“Enter through the narrow gate. For wide is the gate and broad and easy to travel is the path that leads the way to destruction and eternal loss, and there are many who enter through it.”  (Matthew 7:13, AMP)

No Justice, No Peace

Sorry this is late, Reader; I had half an entry written yesterday and then left work early to sleep because I was exhausted on every possible level.  I napped for a good chunk of the afternoon and then slept ten hours last night and I’m still tired to my very bones—but I’m working on it.

I did take the time, however, to get up last night and go to a gathering in support of Black Lives Matter here in the Land of Pilgrims.  I would say sorry, this is a blog about living into Christianity and I’m going to detour into politics, but that would be untrue.  Living into Christianity, I’m learning, is politics.  I’m not saying that we all have to declare a party, but I am saying that we’re doing something wrong (or not doing something) if we sidestep politics, especially if it’s so as not to upset people.  Jesus was an upsetting dude; He rattled the cages of a lot of folks in His day simply because He understood Himself not to be bound by the conventions of His leadership.  We as His followers have to step into the uncomfortable places where we find injustice to be light and salt and all that other stuff that would be much easier if it didn’t involve pushing other people’s buttons.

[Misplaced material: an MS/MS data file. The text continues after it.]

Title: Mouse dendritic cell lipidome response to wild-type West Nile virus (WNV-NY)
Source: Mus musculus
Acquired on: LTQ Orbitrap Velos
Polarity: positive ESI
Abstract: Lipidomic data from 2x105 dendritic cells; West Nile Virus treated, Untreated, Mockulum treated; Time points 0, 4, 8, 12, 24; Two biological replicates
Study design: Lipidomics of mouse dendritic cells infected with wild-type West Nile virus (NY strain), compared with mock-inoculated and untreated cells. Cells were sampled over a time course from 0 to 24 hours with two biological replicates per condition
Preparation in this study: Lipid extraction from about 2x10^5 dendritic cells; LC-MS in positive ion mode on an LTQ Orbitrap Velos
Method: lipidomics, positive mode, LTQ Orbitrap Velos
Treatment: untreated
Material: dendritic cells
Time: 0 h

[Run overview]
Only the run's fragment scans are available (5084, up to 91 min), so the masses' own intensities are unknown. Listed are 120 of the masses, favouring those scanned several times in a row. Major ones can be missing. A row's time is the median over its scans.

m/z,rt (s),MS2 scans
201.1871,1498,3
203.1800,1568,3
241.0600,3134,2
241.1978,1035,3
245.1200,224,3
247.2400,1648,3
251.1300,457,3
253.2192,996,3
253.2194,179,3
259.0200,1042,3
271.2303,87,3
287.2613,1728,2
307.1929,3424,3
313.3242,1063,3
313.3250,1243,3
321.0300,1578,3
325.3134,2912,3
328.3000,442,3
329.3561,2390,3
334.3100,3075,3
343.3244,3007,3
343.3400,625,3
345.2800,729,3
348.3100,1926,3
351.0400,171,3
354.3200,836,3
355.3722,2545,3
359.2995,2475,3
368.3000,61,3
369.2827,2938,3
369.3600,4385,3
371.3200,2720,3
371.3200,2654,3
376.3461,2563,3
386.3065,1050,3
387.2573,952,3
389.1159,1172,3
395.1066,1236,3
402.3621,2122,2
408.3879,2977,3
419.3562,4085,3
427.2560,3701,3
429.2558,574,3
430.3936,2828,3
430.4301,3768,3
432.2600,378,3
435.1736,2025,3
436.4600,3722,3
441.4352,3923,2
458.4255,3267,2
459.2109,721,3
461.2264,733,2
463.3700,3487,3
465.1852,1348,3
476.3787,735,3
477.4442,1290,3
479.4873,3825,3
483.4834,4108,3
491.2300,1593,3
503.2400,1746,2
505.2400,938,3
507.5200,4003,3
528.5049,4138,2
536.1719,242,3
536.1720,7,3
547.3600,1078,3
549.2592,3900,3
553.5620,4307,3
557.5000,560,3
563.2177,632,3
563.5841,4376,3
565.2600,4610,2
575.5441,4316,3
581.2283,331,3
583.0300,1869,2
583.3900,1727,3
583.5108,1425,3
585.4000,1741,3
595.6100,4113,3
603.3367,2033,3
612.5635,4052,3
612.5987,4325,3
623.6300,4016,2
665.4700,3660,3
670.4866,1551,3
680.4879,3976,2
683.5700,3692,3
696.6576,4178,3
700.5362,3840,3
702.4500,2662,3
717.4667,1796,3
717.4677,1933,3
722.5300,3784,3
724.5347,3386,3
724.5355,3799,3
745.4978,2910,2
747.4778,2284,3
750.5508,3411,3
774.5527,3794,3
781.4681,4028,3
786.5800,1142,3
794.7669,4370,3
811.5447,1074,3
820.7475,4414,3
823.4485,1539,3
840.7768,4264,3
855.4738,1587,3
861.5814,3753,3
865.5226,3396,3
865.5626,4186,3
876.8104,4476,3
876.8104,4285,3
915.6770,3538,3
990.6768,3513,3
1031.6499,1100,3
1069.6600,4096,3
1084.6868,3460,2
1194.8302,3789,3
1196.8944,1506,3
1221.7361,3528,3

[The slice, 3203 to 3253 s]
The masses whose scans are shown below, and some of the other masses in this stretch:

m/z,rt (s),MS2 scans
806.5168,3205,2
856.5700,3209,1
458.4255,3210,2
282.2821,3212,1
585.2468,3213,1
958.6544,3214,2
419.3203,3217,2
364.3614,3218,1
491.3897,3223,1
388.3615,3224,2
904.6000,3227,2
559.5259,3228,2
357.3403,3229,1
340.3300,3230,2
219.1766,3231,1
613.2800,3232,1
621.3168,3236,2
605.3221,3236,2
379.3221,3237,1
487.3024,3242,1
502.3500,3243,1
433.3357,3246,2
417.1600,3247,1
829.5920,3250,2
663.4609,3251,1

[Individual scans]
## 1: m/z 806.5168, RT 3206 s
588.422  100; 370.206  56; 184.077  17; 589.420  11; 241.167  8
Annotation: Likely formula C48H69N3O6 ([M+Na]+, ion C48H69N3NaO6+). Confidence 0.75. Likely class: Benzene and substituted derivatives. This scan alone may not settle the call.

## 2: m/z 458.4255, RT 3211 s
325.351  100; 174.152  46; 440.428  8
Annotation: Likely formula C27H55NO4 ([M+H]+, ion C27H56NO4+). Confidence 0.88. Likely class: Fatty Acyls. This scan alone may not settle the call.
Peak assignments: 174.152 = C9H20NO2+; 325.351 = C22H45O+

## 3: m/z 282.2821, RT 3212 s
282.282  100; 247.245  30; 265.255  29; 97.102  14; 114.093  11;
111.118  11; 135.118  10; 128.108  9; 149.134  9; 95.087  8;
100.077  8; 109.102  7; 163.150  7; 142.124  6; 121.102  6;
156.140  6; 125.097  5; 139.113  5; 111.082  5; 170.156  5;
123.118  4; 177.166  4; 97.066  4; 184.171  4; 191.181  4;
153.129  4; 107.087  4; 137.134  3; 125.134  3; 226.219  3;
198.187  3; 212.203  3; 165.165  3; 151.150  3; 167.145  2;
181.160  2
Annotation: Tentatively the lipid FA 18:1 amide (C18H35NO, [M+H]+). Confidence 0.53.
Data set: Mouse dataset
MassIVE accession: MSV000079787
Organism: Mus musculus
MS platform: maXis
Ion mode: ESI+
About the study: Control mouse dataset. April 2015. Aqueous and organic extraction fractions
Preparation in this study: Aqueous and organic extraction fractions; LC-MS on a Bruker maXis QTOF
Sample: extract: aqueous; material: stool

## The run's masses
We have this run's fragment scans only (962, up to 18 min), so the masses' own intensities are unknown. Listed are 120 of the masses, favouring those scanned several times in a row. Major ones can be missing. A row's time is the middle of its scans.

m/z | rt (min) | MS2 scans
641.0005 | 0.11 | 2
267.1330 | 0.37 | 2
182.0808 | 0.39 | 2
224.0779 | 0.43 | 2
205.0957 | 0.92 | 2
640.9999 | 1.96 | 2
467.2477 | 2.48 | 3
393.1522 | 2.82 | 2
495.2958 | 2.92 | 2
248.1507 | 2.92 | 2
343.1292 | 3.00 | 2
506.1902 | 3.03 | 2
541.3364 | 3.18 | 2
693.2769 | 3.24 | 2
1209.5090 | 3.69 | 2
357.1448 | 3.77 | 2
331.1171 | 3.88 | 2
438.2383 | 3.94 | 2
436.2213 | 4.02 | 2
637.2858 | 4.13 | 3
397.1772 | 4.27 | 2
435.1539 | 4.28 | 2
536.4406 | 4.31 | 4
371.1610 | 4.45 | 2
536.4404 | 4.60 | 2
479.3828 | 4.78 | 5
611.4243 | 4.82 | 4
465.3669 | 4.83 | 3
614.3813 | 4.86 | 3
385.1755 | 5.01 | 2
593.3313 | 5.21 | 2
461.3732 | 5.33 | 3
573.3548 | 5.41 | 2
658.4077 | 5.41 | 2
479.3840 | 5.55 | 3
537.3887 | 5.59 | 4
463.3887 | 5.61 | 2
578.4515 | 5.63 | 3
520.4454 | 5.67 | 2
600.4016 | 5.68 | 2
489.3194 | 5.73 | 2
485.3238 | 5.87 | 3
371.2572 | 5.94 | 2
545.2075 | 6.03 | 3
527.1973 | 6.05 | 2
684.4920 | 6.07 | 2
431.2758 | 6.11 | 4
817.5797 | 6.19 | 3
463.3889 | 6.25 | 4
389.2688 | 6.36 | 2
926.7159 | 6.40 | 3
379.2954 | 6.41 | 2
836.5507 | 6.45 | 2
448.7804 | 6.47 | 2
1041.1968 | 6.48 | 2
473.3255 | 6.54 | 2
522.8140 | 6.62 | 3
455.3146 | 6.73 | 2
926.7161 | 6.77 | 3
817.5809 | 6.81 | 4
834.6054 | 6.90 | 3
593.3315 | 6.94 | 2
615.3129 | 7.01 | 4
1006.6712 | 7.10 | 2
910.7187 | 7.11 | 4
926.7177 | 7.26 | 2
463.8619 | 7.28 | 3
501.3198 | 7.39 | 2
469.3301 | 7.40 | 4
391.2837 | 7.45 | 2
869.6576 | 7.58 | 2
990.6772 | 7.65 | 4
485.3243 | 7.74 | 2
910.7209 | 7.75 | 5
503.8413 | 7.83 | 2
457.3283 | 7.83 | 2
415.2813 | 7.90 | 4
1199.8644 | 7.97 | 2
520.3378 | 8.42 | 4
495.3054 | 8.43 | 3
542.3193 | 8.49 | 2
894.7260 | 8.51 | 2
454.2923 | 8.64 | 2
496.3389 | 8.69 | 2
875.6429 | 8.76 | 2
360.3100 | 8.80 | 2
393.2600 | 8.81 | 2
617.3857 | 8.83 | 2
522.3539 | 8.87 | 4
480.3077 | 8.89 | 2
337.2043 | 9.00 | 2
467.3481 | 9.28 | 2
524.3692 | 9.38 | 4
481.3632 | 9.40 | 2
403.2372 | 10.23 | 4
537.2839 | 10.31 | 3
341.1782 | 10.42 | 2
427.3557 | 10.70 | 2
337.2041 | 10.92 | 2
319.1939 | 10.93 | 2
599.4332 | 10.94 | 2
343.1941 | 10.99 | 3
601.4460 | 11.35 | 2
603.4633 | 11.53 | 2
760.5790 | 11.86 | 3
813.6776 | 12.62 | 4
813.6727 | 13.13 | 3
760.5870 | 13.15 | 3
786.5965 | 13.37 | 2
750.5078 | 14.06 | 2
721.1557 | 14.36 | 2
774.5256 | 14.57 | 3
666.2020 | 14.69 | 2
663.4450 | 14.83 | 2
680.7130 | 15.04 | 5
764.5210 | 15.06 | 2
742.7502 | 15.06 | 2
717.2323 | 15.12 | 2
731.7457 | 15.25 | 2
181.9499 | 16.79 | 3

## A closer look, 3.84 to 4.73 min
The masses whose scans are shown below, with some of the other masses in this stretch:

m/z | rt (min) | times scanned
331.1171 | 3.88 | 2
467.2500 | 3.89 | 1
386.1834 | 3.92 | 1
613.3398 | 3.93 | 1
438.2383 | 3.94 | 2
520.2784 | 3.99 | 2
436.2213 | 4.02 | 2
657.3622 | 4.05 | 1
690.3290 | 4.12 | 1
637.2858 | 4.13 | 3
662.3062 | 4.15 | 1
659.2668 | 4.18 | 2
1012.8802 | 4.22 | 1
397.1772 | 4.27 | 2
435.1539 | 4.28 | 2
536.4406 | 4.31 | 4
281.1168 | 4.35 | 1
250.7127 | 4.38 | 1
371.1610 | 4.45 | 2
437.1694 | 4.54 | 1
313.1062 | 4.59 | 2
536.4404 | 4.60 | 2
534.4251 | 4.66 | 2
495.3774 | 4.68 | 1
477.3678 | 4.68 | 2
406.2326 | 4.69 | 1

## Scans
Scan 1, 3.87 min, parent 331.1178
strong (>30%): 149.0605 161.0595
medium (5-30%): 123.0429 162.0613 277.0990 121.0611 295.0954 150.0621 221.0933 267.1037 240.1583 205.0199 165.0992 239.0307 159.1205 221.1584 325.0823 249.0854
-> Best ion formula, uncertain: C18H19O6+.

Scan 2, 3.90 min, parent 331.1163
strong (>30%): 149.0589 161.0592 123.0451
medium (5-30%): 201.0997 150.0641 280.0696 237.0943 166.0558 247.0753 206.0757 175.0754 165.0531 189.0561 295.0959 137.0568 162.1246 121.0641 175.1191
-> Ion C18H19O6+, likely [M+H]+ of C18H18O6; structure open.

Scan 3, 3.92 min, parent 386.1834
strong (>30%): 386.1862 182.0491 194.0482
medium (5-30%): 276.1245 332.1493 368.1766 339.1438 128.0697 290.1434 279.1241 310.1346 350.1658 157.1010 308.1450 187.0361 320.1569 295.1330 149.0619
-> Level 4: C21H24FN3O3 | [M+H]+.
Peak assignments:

So I went to this thing because seriously, enough is enough.  I cannot in good faith—literally, in my faith—continue to say “oh, what a shame” and then pass on the opportunity to put body to voice.  Facebook rants are not enough.  Interpreter tossed this my way, indirectly, so I moved some other plans and roused myself to go on a steamy Friday night to listen.

That, actually, was my main purpose:  to listen.  This was a gathering where folks who are black could speak their piece and not have anyone talk over them, not be told they shouldn’t be angry, not be told that it wasn’t that big a deal.  I stood in this park and listened to rants, to slam poetry, to raps, to pleas, to stories of persecution and pain and loss, to exhortations, and to sorrow stretching hundreds of years because this was not a place for me to talk.  I’m white, and regardless of my feelings about that it is a biological fact.  I can’t speak to the black experience in America because I don’t have a clue about it, so I went, and I listened.